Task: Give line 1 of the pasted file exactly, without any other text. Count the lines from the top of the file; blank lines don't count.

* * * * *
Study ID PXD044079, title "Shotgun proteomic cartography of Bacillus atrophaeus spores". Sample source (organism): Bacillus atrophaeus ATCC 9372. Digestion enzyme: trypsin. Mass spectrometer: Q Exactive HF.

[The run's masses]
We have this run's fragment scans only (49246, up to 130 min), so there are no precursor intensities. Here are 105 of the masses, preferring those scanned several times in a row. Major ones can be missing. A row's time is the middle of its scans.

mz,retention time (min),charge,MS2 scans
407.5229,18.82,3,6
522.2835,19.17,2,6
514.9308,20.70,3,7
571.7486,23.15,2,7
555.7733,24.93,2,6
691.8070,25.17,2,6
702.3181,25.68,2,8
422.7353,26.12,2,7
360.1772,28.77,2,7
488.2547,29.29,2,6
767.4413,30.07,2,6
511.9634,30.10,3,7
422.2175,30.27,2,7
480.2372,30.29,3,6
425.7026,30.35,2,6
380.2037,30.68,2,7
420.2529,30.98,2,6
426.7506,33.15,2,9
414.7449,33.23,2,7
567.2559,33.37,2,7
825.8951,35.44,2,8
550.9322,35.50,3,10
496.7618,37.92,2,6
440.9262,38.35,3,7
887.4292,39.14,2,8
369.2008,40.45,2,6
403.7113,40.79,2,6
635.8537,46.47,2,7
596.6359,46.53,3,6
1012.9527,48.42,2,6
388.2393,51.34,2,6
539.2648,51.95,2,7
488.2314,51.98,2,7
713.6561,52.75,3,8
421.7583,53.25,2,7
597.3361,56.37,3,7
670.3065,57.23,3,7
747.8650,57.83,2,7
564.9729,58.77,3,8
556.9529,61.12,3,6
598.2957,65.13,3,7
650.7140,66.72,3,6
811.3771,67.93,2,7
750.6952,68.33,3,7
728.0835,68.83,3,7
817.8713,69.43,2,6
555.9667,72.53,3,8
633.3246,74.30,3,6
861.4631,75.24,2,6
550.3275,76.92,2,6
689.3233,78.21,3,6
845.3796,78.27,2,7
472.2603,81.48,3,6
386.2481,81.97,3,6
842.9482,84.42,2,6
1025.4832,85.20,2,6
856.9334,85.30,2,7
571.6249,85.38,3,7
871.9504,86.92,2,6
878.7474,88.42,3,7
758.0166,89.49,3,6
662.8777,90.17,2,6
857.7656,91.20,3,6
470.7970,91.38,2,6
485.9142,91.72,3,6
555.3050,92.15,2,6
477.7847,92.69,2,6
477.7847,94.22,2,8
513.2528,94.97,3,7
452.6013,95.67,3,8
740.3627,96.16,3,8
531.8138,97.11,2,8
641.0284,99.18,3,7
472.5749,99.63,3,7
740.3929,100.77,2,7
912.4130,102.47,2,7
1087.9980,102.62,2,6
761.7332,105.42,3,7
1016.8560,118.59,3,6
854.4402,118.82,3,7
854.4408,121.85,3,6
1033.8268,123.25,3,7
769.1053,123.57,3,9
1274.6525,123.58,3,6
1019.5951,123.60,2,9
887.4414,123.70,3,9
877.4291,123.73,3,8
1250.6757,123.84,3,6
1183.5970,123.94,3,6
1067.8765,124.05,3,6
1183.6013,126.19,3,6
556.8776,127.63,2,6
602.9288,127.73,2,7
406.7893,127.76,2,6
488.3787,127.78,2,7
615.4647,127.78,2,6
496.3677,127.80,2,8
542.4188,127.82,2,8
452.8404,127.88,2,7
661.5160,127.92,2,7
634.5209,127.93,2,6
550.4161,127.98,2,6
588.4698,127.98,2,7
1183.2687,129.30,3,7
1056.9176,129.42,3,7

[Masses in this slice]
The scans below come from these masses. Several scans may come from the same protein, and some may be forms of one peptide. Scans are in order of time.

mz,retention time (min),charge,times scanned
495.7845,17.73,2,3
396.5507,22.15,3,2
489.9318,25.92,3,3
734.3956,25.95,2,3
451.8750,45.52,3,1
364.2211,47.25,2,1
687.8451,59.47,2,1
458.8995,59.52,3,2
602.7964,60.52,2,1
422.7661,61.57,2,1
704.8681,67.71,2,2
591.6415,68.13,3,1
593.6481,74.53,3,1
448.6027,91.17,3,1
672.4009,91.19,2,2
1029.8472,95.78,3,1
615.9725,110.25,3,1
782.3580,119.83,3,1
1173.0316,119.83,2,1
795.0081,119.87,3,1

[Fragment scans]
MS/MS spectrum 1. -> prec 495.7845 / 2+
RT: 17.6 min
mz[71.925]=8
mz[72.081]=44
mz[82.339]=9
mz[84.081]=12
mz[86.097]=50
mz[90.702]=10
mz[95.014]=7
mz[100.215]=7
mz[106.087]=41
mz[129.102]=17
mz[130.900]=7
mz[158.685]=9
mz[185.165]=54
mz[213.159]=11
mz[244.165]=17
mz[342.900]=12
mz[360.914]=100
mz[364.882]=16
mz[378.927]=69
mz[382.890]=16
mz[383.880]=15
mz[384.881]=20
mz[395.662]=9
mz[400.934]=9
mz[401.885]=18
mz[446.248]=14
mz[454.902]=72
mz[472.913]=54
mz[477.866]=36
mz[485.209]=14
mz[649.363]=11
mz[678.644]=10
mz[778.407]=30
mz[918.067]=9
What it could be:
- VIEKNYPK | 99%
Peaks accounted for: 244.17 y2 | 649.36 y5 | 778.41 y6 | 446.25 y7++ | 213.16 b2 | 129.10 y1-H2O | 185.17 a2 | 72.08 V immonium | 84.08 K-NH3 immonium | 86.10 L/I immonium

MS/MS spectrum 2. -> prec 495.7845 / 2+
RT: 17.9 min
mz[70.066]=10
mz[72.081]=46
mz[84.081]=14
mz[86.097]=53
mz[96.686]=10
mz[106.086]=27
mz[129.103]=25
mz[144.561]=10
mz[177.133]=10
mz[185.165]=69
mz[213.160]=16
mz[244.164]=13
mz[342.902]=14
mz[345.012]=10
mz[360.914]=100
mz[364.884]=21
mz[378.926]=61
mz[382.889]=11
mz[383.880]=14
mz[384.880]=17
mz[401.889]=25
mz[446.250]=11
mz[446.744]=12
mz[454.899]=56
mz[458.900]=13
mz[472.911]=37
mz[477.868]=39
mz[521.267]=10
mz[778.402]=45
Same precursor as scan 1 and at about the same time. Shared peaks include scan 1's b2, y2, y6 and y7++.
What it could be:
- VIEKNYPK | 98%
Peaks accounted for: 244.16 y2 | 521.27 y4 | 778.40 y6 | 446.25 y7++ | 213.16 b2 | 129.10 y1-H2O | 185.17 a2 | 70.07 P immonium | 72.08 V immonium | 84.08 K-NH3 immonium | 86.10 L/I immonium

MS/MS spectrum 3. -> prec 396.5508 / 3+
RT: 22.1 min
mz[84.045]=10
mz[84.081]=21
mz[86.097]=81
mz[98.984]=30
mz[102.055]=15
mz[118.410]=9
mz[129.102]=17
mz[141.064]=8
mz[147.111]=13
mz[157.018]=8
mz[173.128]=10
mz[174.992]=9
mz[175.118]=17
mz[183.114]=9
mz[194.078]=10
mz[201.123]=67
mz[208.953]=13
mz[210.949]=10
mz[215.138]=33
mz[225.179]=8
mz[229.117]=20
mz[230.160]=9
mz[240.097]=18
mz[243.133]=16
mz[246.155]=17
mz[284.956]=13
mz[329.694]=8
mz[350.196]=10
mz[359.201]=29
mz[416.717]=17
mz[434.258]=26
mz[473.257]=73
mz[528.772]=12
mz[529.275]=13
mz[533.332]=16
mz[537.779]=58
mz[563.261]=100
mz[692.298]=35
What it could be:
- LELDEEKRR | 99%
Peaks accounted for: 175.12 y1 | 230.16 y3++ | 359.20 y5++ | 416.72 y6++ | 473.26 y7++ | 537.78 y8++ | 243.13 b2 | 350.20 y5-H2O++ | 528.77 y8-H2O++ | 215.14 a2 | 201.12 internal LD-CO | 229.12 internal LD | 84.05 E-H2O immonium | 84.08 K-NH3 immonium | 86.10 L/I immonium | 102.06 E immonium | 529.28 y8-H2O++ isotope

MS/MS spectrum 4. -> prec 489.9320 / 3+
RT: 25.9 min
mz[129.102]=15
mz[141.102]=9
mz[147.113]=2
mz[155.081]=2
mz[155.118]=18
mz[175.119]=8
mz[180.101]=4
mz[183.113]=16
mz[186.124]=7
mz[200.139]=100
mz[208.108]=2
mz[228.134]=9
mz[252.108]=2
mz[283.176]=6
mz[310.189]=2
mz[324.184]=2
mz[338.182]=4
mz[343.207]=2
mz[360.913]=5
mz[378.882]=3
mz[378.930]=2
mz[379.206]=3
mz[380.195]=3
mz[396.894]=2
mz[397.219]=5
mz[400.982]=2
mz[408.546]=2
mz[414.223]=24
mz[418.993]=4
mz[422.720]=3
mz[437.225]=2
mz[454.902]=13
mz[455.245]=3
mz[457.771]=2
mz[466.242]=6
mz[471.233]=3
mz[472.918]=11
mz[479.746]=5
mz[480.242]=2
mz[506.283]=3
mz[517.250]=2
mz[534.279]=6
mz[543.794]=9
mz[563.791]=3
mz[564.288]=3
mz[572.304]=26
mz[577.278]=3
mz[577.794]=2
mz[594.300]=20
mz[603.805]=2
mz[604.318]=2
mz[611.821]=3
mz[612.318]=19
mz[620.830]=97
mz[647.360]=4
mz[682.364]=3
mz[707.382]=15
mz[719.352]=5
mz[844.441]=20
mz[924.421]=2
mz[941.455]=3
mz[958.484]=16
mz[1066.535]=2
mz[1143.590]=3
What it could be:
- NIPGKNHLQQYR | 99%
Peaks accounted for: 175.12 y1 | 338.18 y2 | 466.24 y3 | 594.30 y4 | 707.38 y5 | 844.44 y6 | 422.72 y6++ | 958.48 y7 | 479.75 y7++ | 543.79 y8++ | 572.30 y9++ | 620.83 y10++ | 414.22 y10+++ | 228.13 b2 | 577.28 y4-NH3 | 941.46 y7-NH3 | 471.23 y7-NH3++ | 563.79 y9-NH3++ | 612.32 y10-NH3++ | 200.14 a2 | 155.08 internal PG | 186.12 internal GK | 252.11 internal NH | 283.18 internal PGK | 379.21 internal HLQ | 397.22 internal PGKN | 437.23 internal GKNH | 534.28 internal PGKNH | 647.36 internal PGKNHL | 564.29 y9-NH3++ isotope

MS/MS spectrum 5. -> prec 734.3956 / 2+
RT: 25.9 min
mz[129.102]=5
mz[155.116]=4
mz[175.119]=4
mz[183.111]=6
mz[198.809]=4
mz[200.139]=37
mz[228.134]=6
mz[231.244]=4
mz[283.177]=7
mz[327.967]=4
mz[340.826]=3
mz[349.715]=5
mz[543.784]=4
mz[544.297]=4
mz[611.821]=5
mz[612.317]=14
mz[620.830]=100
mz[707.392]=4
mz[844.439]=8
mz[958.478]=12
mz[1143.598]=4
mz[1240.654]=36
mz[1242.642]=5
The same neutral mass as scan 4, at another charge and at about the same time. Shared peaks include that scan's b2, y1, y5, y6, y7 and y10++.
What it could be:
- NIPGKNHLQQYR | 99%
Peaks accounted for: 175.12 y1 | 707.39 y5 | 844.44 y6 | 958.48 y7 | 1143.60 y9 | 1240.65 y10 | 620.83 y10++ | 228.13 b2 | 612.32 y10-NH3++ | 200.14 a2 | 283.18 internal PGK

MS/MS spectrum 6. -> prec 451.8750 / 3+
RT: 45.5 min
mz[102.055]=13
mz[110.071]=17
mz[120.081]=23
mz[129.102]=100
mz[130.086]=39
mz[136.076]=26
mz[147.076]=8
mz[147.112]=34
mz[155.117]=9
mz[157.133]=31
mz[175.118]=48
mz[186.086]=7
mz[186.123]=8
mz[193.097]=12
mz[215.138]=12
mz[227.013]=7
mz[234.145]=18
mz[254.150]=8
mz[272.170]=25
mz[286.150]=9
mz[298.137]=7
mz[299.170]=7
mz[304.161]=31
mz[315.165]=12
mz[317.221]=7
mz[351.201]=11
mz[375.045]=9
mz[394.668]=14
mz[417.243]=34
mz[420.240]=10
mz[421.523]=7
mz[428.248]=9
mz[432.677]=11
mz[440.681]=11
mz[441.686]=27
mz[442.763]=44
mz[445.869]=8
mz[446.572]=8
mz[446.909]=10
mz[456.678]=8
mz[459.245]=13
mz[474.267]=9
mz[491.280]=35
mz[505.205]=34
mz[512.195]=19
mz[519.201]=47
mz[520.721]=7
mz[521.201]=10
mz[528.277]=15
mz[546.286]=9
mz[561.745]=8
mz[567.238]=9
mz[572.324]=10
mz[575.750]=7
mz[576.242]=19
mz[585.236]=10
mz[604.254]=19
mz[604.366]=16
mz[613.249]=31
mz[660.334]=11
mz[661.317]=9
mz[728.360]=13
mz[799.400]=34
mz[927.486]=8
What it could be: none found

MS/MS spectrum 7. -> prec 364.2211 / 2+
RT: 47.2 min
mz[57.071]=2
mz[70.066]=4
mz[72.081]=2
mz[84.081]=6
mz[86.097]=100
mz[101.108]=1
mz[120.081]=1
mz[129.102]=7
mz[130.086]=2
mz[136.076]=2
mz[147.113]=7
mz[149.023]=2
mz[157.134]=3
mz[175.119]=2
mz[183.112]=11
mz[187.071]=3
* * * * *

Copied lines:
Study ID PXD044079, title "Shotgun proteomic cartography of Bacillus atrophaeus spores". Sample source (organism): Bacillus atrophaeus ATCC 9372. Digestion enzyme: trypsin. Mass spectrometer: Q Exactive HF.